3. I love monkeys as their very comical but I should image rather scary to have around for the little accidents they do, they swipe the glasses of your face before you can blink, I am surprised they became very popular with royalty, Katherine of Aragon was painted with hers and Lady Lisle thought as they are fashionable maybe Anne would like one, she was forever sending the queen little gifts however, she was sadly mistaken in Anne, she found them hideous, but she adored the little bundle of fluff she saw curled up in Sir Francis Bryan’s arms, it is a pity we have no painting of him maybe there was one done with his besotted owner, but went in the bonfire after her death, he seems a cute little fellow, he was her lap dog and probably slept on her bed and she carried him everywhere, then disaster struck he died suddenly and her grief must have been dreadful, Anne does appear to have been a dog lover and anyone who has ever lost a beloved pet can understand how she felt, she had only had him for a few months and it takes far less time then that to bond with an animal, Lady Lisle herself must have been dreadfully upset, had he stayed with her he would still be alive, no one dared tell Anne as everyone knew how violent her emotions were and she was likely to have turned her fury and rage on the messenger, King Henry must have given her a large goblet of claret and lovingly told her about her little darling, she must have wept on his shoulder, us who own pets know one day they will die before us, but it is very sad when that day comes, because you can mourn a beloved pet more than a person, they are part of the family, they make your house a home, they are they to greet you when you return home, and on top of that unlike our fellow humans, they love us unconditionally warts and all, near to me there is an old Jacobean house where an important member of the community once lived with his family, he may have been a justice of the peace I’m not sure, but they were related to the Duchess of Cornwall, now it is owned by the council and is open to the public, not far from the entrance to the house hidden amongst some trees near the lake are several dogs graves, the mother and her babies, they are so poignant and sad to look upon, the inscription on the mother’s grave is especially poignant as it reads, ‘Most dearest of dogs and most faithful of friends’, another inscription reads ‘ little Susie died of a bloodthirsty act’, I used to stand there and look at them all when I was a child, now they must be well over a hundred years old and they are lopsided and worn but incredibly moving to look at, regarding Anne’s other pets from Lady Lisle, the little linnet birds she was delighted with, they do sing most prettily and we all know how pleasant the sound of birdsong can be when dawn awakes, and on a warm summers evening, but the peacocks I can understand her hating them, so flamboyantly beautiful who would ever believe they could make such a dreadful screeching noise, easy on the eye they maybe but they sound like something out of the kingdom of Hades, no wonder Anne had them sent back and the pelican with it’s large yellow beak, one wants sweetly singing thrushes and nightingales, Lady Lisle tried to ingratiate herself with Queen Jane also, during her pregnancy she sent her plenty baskets of quails as she had a craving for them, she wanted her daughters to be in her service and Jane had two brought to her, and decided on the youngest prettier one, Henry V111 himself owned several pets he kept packs off hunting dogs which were not so much pets but a necessity, he also owned a cat, Cardinal Wolsey owned a cat and they have been very much a part of our lives for centuries, in ancient Egypt cats were revered and after death were mummified and interred in coffins, the goddess Bast had the face of a cat and they were guardians of the bedchamber, they were thought to ward of evil the black cat in superstition is said to be both lucky and unlucky, in the days of the great plague they were connected to witches and hounded and killed like many people suspected of such an act, dogs however have always had a unique place in people hearts, I still mourn my little dog who died over twenty years ago, he belonged to my father but was so devoted to me and used to follow me everywhere, I tell myself we will meet again one day.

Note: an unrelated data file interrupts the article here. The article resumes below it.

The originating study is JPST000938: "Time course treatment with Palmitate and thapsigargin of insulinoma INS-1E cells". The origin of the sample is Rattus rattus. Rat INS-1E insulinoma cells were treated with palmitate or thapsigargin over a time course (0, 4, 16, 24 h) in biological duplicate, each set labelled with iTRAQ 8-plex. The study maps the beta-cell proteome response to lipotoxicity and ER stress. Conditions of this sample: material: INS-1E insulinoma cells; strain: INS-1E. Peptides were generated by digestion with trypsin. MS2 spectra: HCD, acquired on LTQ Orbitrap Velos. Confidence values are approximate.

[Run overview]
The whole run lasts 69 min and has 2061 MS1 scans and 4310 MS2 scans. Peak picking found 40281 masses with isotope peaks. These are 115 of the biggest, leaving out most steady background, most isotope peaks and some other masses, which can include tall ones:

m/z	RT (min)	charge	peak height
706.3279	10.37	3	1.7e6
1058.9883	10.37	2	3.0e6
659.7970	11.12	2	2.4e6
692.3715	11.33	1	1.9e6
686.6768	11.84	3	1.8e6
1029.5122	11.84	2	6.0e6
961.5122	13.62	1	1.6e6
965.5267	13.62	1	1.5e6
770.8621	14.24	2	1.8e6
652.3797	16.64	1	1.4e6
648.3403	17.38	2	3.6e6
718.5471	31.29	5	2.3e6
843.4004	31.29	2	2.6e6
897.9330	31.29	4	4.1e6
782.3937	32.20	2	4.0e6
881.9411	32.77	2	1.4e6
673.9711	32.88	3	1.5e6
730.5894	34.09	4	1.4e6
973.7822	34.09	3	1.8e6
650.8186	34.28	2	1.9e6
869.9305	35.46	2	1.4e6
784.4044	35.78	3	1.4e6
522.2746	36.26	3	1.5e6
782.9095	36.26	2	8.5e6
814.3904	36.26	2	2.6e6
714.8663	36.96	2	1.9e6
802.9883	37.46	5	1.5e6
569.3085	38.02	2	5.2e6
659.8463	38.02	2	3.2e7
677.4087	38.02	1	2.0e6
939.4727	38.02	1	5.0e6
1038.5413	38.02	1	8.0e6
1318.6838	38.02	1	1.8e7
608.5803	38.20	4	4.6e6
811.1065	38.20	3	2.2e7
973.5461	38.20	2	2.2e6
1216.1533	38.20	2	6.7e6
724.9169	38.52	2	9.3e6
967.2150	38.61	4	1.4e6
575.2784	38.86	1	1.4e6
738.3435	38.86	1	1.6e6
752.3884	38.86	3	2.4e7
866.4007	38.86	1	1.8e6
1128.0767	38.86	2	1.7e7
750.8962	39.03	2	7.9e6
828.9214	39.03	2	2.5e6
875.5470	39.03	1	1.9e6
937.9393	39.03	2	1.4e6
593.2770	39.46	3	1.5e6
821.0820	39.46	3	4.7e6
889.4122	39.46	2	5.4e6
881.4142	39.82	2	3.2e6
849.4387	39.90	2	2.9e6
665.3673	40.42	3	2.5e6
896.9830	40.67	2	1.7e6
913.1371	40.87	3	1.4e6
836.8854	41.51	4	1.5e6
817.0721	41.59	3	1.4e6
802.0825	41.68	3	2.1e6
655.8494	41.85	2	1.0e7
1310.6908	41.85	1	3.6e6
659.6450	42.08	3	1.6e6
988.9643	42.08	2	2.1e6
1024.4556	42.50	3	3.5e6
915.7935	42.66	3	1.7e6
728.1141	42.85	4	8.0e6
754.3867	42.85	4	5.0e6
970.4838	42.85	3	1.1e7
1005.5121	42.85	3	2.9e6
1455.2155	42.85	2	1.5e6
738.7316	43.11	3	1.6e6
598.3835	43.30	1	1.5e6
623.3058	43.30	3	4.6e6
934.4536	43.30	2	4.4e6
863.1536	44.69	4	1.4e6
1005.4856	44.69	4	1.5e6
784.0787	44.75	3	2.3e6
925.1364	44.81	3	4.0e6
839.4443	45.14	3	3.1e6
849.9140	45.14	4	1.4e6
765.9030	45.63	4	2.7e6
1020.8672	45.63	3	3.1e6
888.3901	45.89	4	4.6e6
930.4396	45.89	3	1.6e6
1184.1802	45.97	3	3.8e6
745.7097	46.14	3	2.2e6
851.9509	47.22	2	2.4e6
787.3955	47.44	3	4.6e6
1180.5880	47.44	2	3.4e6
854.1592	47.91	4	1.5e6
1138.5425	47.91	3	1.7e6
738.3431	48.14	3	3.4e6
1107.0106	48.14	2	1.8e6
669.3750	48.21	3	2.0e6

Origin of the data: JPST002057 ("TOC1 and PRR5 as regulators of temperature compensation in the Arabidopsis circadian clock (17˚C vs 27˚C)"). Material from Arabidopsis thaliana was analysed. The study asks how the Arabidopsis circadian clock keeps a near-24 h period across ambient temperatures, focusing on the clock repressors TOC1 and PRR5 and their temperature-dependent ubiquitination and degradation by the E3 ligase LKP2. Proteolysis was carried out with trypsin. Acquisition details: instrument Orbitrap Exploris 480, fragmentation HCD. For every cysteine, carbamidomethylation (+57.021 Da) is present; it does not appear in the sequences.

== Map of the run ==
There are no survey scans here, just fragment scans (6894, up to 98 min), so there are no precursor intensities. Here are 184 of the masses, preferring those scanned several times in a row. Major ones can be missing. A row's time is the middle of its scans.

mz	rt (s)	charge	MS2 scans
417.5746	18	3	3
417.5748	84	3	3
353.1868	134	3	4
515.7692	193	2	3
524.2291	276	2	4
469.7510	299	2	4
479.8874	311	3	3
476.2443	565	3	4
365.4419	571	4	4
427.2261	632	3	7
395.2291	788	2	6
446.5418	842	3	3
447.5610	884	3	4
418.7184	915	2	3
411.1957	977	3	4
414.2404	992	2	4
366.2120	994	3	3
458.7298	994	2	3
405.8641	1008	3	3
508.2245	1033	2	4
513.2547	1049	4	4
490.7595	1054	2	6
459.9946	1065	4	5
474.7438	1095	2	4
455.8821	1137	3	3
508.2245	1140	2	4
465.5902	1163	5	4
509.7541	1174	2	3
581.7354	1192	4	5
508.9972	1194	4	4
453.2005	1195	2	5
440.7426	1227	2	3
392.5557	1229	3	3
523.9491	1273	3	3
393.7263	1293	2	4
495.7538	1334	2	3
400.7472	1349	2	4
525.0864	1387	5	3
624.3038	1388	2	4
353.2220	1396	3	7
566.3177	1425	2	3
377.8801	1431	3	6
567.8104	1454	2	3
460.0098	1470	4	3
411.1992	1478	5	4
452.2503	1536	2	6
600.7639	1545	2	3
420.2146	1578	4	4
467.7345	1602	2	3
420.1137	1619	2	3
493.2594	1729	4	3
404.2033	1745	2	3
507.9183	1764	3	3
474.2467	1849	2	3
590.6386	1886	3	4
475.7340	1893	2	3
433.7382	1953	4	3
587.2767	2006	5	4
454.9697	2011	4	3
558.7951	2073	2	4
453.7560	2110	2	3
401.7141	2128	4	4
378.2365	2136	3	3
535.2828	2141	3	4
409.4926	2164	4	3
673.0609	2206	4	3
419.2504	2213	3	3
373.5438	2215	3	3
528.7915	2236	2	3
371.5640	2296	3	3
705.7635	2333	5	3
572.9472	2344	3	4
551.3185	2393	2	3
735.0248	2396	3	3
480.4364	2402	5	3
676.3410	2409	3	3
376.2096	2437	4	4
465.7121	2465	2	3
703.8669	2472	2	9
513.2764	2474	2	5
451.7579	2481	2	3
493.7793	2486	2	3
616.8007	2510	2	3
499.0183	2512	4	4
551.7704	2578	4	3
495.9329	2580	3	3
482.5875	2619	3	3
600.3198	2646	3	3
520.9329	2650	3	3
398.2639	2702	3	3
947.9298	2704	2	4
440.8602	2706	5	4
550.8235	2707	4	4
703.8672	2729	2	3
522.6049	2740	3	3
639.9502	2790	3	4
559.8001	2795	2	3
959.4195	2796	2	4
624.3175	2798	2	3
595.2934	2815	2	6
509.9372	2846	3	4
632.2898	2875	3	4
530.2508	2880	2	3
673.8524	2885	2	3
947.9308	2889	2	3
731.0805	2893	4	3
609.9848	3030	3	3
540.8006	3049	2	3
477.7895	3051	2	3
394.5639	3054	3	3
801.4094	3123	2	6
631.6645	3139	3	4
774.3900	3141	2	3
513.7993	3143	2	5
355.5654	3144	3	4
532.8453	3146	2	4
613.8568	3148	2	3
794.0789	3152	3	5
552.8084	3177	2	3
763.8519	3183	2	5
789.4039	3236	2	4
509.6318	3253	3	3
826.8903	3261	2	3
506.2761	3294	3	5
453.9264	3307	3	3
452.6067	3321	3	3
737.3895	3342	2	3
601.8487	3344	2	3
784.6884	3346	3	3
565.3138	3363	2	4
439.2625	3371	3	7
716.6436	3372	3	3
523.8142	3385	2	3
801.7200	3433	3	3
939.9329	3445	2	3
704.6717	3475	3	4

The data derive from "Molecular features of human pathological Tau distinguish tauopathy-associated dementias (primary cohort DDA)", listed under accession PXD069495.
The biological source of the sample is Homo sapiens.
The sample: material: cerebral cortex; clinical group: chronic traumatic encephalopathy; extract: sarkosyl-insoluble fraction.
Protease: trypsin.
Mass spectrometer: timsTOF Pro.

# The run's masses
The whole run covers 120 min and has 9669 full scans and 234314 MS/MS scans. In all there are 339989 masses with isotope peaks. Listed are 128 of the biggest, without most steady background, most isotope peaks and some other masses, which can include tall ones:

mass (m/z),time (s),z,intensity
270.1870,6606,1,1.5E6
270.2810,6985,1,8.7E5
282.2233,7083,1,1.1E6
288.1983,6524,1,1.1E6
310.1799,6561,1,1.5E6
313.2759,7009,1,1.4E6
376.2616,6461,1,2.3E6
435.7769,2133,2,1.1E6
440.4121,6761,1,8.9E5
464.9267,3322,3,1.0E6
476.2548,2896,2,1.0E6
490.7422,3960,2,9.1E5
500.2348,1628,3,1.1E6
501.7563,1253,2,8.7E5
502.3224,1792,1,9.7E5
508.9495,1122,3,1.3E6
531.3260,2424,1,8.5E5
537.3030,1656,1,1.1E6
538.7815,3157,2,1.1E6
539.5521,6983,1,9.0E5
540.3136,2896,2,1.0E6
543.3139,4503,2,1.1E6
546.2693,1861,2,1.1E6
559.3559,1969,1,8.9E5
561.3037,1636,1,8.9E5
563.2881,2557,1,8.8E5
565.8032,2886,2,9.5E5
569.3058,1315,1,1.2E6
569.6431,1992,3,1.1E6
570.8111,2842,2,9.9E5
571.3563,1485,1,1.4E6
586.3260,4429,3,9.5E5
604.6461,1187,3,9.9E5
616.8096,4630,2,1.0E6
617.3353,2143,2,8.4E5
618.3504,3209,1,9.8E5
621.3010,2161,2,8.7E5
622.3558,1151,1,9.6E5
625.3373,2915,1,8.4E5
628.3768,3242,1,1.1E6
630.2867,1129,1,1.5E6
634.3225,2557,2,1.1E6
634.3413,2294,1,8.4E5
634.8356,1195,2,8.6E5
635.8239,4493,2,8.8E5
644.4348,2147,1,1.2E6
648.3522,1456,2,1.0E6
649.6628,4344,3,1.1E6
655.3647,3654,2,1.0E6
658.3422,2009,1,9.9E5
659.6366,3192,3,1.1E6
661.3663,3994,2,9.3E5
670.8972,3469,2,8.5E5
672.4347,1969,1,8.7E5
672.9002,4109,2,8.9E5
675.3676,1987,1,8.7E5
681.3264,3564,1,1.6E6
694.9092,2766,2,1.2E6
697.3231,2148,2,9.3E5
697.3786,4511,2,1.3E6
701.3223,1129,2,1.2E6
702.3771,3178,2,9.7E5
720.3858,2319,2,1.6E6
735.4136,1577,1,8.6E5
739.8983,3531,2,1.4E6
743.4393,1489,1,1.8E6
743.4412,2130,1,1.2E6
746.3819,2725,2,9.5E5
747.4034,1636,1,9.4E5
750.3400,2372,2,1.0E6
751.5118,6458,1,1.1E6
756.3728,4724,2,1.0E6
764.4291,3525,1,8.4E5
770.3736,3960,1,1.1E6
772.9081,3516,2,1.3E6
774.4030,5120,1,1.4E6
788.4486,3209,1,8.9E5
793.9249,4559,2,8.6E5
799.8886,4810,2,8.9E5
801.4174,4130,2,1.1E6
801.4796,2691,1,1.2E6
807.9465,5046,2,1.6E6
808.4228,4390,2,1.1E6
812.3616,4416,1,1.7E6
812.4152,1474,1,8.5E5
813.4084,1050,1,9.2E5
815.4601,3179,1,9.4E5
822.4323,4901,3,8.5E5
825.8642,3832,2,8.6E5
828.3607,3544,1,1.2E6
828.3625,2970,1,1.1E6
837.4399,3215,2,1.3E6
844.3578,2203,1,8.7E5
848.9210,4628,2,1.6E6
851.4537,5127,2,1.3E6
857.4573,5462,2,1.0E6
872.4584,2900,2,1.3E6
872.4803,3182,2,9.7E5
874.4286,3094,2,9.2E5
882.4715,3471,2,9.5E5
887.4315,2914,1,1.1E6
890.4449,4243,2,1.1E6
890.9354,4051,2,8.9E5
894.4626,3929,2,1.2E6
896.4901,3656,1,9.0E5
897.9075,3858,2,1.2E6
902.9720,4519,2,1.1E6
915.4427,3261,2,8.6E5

4. In Australia some Catholic and Anglican churches hold special services to bless animals on the feast of St Francis of Assisi on October 4th.